The concept of Zen can trace its ancestral roots to certain tenets of the Buddhist religion. For example, the Buddhist concept of “enlightenment” or “awakening” is a core tenet of Zen. But that’s pretty much where their relationship ends. Although it might surprise you, the truth is that Zen and Buddhism are not the same thing. In fact, Zen actually originated in China in the year 400 AD. The development of Zen doctrine occurred in response to the revolutionary ideology of a group of Chinese monks. One monk in particular, a young man named Seng-chao, believed that moments do not flow into one another in the natural progression to which we are accustomed. For example, we might describe the passage of time as being characterized by certain seasons. We might say that it is morning now because yesterday ended and the night passed, creating a new moment in time or a new day. But Seng-chao would disagree.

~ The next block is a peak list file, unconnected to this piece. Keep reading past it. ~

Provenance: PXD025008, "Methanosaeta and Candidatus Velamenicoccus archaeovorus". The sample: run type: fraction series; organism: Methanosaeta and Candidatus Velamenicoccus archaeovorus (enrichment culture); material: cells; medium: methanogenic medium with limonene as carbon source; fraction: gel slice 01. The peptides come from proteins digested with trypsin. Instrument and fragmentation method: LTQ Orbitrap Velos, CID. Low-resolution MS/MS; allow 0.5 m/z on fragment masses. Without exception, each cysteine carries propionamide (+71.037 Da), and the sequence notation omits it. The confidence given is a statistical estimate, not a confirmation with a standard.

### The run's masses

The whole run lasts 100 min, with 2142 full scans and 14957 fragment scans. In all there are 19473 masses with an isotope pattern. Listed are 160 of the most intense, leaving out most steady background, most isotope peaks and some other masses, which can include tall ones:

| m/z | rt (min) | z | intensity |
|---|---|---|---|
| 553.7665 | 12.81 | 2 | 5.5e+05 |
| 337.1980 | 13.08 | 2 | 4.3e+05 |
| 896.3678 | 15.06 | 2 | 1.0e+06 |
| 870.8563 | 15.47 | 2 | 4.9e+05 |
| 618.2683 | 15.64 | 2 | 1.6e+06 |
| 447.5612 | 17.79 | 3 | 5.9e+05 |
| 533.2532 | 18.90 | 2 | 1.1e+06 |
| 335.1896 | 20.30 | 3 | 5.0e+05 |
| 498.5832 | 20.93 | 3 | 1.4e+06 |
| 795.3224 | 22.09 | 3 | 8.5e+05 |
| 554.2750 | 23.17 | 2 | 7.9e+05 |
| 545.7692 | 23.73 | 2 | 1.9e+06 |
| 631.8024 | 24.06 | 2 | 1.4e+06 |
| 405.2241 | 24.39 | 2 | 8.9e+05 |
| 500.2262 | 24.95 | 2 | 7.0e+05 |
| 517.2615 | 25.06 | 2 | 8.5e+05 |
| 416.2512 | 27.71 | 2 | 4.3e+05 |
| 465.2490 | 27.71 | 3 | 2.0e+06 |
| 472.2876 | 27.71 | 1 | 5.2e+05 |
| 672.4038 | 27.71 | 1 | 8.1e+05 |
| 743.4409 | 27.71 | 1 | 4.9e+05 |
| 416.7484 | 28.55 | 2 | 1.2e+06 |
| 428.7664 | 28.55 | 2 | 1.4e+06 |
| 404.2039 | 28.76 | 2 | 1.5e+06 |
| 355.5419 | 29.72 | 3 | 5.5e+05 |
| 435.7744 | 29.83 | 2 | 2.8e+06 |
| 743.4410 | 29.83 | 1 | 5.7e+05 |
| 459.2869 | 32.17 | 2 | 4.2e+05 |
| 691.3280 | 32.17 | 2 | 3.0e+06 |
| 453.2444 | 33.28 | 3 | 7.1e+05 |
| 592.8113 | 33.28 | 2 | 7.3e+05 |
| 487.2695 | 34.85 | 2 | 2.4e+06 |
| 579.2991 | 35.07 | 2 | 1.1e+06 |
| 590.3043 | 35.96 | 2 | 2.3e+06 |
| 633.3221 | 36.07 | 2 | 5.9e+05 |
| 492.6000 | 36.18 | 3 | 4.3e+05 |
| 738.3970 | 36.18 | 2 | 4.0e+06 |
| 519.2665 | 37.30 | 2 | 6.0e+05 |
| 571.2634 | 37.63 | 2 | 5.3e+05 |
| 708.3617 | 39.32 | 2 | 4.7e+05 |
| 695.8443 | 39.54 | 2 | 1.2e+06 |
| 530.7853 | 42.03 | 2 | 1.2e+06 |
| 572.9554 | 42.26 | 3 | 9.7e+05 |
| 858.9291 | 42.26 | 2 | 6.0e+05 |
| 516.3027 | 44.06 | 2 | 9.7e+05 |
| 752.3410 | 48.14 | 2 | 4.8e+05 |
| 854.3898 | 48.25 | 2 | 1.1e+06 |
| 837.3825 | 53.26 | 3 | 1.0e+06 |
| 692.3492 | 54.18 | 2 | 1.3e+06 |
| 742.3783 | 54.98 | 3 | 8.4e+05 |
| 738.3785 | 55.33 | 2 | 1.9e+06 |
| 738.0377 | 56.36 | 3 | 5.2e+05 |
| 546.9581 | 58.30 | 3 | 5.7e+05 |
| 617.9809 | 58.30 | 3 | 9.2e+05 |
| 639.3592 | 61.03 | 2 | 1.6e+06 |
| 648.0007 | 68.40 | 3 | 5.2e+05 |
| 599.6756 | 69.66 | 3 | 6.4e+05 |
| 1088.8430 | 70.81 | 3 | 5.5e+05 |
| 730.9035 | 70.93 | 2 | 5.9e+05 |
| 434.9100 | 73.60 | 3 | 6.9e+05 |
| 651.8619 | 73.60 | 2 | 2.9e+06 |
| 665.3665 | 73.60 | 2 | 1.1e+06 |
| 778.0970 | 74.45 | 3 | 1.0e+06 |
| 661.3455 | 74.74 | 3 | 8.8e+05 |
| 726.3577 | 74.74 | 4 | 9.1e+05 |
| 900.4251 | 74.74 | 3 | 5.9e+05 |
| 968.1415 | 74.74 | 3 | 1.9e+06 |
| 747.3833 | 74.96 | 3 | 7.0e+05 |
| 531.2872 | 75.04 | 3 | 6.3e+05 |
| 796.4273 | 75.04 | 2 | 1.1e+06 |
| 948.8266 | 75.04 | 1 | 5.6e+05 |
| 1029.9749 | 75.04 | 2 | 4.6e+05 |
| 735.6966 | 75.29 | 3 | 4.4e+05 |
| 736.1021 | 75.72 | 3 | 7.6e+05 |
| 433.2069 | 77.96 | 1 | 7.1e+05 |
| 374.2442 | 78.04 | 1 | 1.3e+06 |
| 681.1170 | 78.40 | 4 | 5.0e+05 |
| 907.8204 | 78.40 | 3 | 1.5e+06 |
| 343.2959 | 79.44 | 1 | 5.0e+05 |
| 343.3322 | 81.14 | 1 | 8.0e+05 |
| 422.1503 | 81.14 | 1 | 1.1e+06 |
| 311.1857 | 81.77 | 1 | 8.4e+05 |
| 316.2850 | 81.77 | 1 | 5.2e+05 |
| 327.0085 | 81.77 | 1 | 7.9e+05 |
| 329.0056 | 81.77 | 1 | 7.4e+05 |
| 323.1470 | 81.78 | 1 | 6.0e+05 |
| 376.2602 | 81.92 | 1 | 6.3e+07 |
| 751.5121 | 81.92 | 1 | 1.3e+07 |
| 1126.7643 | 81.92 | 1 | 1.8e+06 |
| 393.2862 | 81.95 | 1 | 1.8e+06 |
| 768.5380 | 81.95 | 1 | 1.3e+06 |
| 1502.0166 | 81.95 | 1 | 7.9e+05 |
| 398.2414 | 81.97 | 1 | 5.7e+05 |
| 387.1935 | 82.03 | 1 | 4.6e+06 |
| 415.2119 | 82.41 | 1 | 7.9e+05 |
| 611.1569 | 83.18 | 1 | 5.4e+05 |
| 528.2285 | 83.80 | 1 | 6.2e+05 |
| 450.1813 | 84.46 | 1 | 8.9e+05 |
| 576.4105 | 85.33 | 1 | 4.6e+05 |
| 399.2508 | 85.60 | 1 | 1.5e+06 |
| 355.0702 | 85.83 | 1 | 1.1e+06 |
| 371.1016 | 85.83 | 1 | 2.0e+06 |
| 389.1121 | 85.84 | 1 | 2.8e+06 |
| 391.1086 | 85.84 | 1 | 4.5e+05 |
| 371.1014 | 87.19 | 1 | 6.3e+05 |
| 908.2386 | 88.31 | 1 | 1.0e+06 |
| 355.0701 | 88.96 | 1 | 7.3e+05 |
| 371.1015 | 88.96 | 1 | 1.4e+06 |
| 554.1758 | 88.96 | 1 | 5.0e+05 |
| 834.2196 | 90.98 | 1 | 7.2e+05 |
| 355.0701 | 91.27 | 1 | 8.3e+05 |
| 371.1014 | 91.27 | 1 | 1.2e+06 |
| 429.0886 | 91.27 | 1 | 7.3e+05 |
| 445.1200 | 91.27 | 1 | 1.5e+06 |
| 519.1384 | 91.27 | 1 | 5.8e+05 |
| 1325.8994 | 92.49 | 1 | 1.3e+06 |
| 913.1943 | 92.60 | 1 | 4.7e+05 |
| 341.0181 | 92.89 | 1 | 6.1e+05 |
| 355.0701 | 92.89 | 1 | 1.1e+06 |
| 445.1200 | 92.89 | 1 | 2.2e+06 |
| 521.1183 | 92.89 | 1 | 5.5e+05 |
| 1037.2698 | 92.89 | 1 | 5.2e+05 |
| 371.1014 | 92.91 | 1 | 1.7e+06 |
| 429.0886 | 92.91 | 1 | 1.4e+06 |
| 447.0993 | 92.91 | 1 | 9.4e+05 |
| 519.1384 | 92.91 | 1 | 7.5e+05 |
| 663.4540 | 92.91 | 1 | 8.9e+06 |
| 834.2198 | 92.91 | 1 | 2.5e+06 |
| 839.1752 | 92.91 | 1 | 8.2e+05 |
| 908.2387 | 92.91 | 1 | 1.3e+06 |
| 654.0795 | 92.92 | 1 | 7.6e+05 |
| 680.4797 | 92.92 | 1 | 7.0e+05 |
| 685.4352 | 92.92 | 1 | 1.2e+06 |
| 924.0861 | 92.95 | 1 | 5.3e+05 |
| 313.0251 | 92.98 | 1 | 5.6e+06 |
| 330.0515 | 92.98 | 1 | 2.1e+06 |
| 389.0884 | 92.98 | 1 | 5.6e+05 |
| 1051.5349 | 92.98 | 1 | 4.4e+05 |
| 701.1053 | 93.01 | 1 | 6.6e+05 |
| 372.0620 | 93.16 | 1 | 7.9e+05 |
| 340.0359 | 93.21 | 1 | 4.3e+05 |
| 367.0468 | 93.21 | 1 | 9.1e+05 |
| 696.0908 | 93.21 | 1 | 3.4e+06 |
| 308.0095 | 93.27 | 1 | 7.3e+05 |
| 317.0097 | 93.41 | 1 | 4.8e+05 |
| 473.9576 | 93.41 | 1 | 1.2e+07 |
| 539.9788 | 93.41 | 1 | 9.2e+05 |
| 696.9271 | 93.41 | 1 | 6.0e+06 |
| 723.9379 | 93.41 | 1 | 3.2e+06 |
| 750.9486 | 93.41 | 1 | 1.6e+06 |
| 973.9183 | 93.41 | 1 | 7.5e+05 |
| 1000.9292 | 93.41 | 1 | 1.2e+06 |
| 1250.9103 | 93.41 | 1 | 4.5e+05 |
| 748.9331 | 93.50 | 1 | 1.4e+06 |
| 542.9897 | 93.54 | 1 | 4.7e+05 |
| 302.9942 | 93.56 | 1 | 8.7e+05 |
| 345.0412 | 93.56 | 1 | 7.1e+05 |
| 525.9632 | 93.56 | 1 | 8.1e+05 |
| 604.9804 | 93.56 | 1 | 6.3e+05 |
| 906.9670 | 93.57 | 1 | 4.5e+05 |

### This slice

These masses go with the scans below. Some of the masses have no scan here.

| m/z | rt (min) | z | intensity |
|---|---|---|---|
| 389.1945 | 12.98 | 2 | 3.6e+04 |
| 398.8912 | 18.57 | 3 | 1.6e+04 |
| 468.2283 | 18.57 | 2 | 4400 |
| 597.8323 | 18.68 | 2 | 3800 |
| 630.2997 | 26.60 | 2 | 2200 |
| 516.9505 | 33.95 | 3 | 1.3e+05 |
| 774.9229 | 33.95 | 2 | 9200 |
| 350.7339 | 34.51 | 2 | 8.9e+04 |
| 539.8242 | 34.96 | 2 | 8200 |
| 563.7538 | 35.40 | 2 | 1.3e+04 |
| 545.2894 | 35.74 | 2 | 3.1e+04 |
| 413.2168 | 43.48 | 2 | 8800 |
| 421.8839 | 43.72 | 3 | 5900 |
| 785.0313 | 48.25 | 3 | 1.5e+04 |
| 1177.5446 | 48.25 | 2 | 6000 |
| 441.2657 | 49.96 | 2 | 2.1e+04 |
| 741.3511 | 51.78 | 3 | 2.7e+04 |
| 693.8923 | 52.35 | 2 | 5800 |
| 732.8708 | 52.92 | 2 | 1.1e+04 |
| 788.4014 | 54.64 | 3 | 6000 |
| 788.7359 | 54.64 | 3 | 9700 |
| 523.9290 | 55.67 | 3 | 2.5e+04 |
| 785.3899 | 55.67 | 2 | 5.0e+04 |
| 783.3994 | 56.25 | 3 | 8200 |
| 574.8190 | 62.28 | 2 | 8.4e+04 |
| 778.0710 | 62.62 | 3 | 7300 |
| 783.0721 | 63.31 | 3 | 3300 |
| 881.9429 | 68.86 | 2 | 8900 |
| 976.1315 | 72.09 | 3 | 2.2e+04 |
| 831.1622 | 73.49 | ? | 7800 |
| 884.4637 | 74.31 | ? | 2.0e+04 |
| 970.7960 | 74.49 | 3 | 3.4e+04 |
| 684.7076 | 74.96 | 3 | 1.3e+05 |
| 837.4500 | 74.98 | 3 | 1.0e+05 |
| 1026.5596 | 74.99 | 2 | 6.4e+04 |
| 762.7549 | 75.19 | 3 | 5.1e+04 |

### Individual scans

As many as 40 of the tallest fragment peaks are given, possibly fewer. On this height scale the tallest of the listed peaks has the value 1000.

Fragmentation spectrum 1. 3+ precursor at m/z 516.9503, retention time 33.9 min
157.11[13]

Rather than embracing the perception that time and space are interconnected, Seng-chao argued that each moment exists as a separate entity, fully removed from anything that comes before or after. He posited that living in this manner was the only way to stay truly present in any given moment. He also believed that living in the moment thusly eliminated worry and stress. This makes sense because, if we really think about it, very few worries are situated in something that besets us in an individual moment. Instead, we spend an overwhelming portion of our lives fretting about both the past and the future. Seng-chao sought to remedy this problem by creating a school ofthought that would encourage people to live in the present moment. Zen grew out of this philosophy and therefore developed one of its core tenets: there is no moment but the present.